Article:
September 14, 2011 by jbrettjacobsen
During the summer, I overheard one of my daughters tell her sister if she ever lost her bunny that mommy and daddy had a replacement bunny to give her. In the midst of hearing this, I was reading The Parents We Mean to Be. Well, as you can imagine, this situation made me reflect on my parenting, but it made me think about society at-large. In order to protect or insolate my child from feeling (insert your word), was I contributing to a “replacement bunny” epidemic? While our intentions seem to be ok, did we fall into the “happiness trap” or “rescuing” as Richard Weissbourd discusses in his book? Losing her favorite bunny (while not traumatic compared to children in poverty, abuse, neglect, etc) can be an “engine” to learning how to cope and overcome a set back even at a very young age.
Weissbourd’s book had a tremendous impact on me as a parent and educator. The following are some impactful quotes:
- Our children’s moral qualities were also shaped day to day by what we registered, or failed to acknowledge, in the world around us, and what we asked them to register — whether we let them treat a store clerk as invisible, or commented when a child in a playground had been treated unfairly, or pointed out to them a neighbor’s good deed.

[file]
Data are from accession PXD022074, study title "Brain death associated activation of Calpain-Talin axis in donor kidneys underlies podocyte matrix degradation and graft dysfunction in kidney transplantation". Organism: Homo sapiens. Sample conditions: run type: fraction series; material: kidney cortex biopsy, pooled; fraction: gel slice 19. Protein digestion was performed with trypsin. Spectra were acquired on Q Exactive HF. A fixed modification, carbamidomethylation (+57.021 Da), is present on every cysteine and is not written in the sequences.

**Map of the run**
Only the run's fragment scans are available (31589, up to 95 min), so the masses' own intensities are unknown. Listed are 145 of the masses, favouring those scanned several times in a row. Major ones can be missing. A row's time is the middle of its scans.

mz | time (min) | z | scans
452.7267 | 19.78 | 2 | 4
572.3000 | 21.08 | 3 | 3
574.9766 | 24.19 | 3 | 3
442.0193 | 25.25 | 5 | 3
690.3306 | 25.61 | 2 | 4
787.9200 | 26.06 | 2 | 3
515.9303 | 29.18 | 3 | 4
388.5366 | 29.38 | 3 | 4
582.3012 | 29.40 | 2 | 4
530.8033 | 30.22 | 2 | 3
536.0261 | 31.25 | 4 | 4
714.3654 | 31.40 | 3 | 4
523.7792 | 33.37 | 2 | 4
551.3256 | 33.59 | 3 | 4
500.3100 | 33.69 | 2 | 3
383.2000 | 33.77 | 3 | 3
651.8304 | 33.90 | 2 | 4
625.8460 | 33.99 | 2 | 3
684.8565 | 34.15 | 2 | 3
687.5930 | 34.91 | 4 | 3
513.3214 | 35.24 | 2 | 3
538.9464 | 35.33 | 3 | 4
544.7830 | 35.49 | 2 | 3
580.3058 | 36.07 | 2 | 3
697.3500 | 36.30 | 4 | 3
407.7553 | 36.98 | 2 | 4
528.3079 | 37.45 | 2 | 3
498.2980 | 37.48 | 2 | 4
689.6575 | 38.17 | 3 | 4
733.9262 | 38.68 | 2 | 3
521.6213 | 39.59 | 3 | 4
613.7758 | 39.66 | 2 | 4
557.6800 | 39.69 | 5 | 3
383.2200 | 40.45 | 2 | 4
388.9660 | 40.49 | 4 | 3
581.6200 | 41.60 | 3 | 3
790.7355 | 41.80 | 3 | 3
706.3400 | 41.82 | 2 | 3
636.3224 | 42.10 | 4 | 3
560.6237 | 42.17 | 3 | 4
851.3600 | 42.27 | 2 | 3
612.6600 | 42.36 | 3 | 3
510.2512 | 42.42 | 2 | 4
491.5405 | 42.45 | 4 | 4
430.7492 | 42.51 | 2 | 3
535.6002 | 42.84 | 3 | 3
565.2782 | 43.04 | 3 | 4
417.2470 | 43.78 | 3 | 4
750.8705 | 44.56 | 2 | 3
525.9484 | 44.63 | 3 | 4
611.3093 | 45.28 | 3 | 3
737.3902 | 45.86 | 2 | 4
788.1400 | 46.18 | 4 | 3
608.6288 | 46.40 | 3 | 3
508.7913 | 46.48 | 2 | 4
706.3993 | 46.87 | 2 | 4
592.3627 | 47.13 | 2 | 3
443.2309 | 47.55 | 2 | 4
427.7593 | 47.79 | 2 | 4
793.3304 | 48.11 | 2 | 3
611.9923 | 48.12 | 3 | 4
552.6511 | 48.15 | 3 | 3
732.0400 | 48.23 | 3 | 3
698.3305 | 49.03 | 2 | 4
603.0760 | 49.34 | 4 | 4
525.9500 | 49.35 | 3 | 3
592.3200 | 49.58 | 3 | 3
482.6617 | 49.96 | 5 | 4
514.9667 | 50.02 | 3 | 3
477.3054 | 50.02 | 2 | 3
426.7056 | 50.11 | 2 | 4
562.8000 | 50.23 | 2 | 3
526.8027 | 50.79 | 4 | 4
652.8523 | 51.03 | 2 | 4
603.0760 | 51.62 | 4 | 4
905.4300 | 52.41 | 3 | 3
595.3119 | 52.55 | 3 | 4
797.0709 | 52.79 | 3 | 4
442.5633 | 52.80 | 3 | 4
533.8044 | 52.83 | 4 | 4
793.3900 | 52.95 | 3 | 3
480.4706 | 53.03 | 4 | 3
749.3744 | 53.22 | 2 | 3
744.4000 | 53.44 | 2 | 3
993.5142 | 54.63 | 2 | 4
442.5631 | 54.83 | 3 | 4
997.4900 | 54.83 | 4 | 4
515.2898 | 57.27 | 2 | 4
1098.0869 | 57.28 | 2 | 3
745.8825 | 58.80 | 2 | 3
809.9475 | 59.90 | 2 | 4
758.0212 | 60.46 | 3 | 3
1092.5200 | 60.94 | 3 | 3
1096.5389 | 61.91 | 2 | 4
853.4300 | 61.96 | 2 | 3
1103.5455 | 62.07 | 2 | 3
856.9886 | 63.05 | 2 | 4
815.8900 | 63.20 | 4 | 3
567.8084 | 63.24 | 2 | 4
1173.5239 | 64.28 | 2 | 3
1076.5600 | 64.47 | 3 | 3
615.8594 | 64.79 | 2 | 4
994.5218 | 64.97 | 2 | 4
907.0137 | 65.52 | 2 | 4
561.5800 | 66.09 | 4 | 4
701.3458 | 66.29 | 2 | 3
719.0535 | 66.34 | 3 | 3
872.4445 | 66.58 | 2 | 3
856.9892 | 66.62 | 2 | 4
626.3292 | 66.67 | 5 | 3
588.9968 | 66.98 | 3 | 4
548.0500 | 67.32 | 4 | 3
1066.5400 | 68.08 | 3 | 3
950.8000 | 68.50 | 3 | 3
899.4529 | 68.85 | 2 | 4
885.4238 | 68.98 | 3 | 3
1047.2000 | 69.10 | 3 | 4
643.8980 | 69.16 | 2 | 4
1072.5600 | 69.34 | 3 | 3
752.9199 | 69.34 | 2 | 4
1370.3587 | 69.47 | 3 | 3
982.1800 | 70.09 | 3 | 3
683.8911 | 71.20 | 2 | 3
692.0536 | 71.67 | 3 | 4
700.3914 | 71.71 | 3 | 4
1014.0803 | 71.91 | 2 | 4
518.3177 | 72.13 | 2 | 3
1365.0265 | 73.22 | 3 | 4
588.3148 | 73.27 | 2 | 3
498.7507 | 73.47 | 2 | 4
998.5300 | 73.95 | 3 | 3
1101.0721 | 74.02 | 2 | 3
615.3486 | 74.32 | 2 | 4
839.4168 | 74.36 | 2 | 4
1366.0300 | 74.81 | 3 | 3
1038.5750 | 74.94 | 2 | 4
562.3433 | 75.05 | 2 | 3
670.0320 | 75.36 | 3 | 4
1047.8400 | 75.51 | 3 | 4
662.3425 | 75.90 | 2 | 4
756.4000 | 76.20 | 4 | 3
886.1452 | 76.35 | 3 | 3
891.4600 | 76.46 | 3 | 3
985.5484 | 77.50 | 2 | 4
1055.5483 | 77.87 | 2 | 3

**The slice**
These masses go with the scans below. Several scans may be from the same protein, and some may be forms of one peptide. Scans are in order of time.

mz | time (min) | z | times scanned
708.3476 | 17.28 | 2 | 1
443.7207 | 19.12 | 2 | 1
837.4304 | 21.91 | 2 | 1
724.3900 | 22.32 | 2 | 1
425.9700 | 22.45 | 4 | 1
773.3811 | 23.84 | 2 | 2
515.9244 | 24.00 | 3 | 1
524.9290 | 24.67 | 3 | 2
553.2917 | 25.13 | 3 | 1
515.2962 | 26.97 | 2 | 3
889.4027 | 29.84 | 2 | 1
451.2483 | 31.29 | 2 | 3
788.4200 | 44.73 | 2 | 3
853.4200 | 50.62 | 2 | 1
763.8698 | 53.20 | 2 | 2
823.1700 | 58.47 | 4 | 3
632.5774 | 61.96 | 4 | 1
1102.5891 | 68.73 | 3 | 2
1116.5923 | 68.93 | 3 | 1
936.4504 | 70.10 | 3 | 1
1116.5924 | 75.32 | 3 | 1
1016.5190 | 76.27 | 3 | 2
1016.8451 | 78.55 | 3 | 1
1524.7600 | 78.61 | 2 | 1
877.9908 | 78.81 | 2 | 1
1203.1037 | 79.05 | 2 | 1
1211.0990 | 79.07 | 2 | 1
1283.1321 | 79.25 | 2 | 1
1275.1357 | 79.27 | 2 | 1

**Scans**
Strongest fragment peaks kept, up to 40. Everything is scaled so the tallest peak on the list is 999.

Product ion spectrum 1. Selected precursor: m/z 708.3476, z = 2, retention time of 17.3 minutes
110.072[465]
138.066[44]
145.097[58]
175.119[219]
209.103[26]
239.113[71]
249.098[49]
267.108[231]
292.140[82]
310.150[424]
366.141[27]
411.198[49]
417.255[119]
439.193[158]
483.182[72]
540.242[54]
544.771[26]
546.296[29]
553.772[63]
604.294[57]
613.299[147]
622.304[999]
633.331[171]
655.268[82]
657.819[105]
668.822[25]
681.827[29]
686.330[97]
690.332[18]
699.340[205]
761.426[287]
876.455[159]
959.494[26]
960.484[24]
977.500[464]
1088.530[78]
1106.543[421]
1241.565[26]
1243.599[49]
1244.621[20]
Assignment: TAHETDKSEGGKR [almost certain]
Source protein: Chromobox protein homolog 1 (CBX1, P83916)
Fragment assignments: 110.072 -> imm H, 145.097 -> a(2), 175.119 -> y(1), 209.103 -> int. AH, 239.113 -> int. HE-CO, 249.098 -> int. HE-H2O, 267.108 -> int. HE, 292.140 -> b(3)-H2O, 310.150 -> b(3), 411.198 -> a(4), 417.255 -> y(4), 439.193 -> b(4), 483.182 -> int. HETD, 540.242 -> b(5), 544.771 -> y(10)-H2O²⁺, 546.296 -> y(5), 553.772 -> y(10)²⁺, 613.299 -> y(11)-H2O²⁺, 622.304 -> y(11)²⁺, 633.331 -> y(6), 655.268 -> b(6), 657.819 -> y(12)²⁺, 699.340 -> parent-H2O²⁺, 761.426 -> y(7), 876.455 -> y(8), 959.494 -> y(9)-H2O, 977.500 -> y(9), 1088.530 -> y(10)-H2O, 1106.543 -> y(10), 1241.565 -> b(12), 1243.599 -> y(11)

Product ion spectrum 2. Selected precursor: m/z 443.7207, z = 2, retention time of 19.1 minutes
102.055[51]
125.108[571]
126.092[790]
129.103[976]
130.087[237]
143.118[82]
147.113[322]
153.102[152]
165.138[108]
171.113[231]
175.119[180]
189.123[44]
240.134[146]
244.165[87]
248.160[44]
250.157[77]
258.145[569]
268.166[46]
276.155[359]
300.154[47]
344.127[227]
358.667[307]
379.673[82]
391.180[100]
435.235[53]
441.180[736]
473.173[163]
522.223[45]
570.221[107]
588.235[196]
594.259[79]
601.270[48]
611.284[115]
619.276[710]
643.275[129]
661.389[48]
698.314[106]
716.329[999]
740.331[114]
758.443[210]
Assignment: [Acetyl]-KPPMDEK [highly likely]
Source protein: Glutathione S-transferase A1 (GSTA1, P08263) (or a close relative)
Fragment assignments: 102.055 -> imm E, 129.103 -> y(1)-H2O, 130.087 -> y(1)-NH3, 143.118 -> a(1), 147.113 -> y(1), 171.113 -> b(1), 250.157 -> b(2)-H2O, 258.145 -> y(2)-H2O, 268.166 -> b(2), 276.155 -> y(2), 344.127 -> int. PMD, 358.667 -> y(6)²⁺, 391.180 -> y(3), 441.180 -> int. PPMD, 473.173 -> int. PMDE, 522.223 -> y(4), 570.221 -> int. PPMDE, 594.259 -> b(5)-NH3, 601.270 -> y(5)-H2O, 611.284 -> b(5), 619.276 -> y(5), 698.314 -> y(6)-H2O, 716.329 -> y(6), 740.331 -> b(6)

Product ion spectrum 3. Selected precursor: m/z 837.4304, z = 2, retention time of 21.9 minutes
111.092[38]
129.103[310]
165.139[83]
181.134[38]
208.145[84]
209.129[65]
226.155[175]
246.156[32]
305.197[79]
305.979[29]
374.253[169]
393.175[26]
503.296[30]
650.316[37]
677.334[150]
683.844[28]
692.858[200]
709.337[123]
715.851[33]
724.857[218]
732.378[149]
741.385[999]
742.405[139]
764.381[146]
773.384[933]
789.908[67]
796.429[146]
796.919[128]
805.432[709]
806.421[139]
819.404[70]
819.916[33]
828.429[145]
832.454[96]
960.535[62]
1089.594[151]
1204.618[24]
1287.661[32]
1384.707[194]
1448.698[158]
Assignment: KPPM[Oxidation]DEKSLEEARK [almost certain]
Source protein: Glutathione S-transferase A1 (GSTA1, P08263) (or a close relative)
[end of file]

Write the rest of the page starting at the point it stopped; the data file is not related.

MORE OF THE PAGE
- But making happiness so central can damage children’s moral development in many ways. We don’t have to choose between morality and happiness.
- Self becomes stronger and more mature less by being praised than by being known.
- For children to separate in healthy ways, then parents, need to separate as well.
- William Faulkner thought we as a species need to prevail: “a spirit capable of compassion and sacrifice and endurance.” Too many of us are too aggressive about promoting our children’s achievements and too passive about their moral lives.
- But there is no magic wand. We will have to ask more from our children, we will have to ask more from each other, and we will have to ask more from ourselves.
As a starting point and a catalyst to learn from each other, Mount Vernon launched Parent Unversity this week dialoguing about The Parents We Mean to Be. On September 26 at 8:15 a.m. on the Founders Campus, we will Skype with Professor Weissbourd.
By the way, as you can tell from the picture, the “original” bunny is still around and the replacement one now lives in the basement.